Fine movie for young kids

I'm not a fan as the parent, pretty cheese IMO. But nothing bad for him really. He really enjoys the talking dogs with super powers, even pretends they ar... Continue reading
Teen, 13 years old Written byStorey07 May 12, 2020
I watch Super Buddies a lot when I was younger. I am rewatching the movie it cute, sweet, and funny. I really enjoys the talking dogs with super powers. A actio... Continue reading
Teen, 15 years old Written byShowman movie13 July 30, 2019

Action with strange alien moments

Bit more actiony than most. Some strange alien moments. But really kids will love this adorable puppy movie.

What's the story?

Tween Bartleby Livingstone (Trey Loney) loves comic books so much, his Gramps (John Ratzenberger) throws him a special superhero-themed 12th birthday party. Bartleby's favorite comic series (written by a local author-illustrator) is about a young boy and his super-dog, Captain Canine (Colin Hanks), who's really an alien hidden in the body of a dog. On his fateful 12th birthday, Bartleby and his friends (each of whom has his/her own Golden Retriever puppy) discover that the comics are actually all true, and that they must help defend the peaceful alien nation against the evil Commander Drex, who has landed in Bartleby's town in search of the "rings of Inspiron." But the kids find the rings first, put them on their dogs, turning them into SUPER BUDDIES.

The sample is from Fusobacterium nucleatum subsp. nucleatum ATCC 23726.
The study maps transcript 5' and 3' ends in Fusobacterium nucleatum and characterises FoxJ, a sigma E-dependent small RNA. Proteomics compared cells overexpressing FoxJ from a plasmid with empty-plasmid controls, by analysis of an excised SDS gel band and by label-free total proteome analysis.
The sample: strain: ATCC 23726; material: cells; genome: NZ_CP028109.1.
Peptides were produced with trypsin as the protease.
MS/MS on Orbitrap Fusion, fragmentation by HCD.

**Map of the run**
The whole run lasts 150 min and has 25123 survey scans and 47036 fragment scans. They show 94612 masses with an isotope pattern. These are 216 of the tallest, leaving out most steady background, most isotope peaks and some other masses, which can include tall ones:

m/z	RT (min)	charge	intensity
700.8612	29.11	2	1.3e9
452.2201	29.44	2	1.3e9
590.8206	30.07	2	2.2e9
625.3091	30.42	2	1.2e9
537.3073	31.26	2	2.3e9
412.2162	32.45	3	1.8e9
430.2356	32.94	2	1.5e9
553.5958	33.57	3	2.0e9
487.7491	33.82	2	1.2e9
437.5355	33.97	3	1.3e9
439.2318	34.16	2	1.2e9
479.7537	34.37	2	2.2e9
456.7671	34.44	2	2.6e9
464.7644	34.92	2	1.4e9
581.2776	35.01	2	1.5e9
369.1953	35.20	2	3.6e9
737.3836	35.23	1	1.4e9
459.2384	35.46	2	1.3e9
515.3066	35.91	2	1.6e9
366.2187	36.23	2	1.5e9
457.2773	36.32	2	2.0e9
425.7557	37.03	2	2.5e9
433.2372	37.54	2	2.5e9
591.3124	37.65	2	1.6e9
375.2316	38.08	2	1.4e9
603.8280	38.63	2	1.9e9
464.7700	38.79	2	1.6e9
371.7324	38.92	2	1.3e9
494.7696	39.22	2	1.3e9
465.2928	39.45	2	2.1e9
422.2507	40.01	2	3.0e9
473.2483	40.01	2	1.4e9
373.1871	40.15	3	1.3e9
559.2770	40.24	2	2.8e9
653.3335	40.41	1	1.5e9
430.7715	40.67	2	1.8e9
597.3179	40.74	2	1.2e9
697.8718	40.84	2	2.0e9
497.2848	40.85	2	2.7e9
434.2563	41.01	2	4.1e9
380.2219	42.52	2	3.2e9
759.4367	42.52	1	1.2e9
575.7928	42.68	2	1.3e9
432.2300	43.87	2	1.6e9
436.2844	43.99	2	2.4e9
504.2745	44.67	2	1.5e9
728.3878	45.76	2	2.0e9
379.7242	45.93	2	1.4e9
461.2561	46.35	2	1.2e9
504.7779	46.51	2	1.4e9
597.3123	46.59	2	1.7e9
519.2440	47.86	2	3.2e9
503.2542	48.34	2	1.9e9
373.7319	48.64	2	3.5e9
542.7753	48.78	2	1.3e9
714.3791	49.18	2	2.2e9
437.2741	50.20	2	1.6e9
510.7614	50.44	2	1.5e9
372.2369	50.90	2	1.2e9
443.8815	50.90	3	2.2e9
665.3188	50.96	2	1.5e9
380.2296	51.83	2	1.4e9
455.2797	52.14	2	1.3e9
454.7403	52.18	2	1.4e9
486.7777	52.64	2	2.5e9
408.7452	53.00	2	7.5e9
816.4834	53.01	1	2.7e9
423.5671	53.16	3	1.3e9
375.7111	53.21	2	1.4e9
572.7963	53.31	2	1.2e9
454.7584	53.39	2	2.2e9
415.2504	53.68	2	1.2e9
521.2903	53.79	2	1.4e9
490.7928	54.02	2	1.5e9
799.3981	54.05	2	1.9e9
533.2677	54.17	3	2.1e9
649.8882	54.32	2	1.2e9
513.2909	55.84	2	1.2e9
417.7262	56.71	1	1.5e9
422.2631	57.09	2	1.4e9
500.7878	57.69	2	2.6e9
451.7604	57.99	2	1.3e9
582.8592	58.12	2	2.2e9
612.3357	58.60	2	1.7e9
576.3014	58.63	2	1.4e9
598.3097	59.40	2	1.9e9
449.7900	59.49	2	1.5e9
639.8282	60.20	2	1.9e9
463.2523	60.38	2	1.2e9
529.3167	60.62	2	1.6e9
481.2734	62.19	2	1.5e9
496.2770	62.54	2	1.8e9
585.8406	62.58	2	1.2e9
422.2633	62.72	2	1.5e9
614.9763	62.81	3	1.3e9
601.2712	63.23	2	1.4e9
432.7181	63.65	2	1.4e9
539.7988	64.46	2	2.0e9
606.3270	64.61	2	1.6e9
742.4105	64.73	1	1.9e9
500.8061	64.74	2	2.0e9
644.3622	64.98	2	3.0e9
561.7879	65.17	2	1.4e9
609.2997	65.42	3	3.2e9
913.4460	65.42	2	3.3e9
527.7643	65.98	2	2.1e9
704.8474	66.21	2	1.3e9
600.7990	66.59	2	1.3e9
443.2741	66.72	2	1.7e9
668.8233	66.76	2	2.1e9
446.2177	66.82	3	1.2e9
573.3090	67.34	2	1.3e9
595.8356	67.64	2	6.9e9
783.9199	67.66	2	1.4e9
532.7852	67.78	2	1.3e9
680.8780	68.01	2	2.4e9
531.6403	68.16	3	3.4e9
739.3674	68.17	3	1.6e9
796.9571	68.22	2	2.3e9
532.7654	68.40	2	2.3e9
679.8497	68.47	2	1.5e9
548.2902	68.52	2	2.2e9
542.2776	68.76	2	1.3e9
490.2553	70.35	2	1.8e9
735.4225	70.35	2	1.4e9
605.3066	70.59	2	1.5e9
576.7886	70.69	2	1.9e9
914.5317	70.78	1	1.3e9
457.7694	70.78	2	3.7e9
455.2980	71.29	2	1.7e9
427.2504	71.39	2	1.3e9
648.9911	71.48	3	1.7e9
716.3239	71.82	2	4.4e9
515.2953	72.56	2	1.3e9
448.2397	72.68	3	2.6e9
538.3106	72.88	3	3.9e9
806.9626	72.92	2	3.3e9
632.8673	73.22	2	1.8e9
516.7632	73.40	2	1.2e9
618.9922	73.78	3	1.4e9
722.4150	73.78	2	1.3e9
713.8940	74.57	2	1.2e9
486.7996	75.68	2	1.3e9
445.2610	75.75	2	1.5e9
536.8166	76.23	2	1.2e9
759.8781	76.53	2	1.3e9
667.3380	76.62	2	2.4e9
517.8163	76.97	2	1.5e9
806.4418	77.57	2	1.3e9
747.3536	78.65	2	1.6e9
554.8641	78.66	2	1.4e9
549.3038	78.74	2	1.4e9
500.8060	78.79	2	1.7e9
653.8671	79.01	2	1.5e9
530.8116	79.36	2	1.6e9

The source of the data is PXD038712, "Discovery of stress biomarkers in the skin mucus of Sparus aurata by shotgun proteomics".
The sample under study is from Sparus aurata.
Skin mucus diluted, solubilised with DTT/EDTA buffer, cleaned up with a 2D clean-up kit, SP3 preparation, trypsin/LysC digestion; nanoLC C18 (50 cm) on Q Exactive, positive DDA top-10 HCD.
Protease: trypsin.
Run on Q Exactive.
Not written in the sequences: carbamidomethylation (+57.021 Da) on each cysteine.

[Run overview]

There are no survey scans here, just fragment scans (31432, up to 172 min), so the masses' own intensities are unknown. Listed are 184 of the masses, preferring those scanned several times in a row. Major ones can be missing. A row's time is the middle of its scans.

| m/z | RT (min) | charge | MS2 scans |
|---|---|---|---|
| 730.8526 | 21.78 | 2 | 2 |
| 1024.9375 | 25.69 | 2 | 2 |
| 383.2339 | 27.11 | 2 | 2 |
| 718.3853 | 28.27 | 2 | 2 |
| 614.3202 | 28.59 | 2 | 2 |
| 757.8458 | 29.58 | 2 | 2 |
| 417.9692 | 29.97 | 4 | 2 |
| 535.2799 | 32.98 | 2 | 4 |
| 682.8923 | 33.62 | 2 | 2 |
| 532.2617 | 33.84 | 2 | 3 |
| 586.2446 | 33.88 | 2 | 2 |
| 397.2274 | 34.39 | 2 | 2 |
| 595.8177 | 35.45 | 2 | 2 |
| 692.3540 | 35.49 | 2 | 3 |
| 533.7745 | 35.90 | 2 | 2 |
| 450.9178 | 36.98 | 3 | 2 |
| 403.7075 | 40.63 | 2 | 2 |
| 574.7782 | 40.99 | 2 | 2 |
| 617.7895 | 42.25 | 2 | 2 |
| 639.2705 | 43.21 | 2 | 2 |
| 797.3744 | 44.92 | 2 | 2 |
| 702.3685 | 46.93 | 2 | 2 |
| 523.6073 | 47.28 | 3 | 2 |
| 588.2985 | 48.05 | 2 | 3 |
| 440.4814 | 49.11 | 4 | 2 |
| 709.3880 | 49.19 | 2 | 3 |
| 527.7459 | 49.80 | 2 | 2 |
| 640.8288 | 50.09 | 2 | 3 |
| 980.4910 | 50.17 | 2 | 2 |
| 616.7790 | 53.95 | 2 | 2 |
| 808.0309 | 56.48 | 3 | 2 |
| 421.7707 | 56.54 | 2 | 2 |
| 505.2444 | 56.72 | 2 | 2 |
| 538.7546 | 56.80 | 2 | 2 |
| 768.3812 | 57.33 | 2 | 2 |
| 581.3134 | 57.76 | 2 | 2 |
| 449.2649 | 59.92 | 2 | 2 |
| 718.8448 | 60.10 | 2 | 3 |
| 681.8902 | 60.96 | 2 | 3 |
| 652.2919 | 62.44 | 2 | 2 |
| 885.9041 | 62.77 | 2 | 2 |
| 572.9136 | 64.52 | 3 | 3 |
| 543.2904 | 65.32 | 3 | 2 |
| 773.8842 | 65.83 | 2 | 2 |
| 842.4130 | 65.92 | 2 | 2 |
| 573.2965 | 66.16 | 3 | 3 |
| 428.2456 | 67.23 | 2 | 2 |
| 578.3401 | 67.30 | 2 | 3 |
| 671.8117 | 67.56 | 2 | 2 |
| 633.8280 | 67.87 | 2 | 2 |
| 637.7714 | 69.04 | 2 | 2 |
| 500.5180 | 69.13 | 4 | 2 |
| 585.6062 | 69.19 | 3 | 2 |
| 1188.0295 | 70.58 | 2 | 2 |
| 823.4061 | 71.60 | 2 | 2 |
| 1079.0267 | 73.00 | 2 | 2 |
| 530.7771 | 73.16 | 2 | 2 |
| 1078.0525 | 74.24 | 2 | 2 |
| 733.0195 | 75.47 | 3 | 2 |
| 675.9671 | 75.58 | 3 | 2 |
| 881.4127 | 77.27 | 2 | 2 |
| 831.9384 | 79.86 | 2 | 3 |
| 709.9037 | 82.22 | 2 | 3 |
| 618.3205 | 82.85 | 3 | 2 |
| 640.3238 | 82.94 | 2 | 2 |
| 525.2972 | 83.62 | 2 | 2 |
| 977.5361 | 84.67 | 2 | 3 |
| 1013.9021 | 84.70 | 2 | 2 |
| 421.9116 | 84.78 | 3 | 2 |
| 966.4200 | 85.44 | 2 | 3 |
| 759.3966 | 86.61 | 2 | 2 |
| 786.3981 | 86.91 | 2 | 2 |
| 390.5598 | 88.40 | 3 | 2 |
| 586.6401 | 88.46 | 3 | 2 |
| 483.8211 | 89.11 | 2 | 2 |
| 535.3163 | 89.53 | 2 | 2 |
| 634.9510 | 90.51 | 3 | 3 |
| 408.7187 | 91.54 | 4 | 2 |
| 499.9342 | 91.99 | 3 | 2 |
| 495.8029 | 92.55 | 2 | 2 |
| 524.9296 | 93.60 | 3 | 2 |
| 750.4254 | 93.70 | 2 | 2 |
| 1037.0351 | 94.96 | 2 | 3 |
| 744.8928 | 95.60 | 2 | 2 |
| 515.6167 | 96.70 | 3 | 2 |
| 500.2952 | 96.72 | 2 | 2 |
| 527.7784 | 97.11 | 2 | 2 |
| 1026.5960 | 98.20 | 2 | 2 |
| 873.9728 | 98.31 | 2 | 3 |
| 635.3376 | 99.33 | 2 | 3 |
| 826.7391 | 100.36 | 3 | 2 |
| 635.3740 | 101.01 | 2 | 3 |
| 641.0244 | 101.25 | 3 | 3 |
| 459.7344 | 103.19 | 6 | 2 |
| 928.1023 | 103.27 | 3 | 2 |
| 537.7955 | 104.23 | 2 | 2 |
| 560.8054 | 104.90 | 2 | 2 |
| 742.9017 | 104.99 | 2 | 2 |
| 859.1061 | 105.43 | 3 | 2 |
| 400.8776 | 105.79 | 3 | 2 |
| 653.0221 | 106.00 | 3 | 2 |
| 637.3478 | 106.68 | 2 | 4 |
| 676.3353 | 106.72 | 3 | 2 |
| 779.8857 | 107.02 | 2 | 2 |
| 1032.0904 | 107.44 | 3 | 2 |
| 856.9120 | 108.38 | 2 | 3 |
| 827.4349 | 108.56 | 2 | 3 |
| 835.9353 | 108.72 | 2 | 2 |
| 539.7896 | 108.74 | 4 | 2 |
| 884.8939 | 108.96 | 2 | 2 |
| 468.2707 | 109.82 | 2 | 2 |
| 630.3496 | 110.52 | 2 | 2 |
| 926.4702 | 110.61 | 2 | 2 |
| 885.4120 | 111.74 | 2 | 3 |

Is it any good?

There's enough slapstick and silliness here to make the kids giggle. The Buddies movies have taken on plenty of genres, so it's no surprise that this latest direct-to-DVD story is an alien/sci-fi adventure. Grown-ups and kids used to alien movies will probably find the movie's representation of extra-terrestrials obviously just humans with giant computer-generated heads. But for the youngest Buddies fans, the aliens are non-threatening enough not to give them nightmares.

As tends to be the case with talking animal movies, the puppies all have sassy catch-phrases and accents, but this movie is just as much about their kid owners as the dogs themselves. The children save the day by figuring out that the comics aren't just pop fiction but an illustrated non-fiction account of an alien race's most treasured artifacts -- the very rings that turn the puppies into superheroes. Parents who look beyond the awful alien depictions can rest assured that another Buddies movie will entertain their little ones.

Talk to your kids about ...

  • Families can talk about the continuing popularity of these Buddies movies. Why do you think the studio keeps making them? If you like them what other adventures or genres should the Buddies franchise tackle?

  • Comic books are an important part of the story. How does reading the Captain Canine comics help Bartleby figure out what's going on? What are your favorite comics?

  • How do the aliens in Super Buddies compare to those in other movies? What are some other films with peaceful, kid-friendly aliens?

Movie details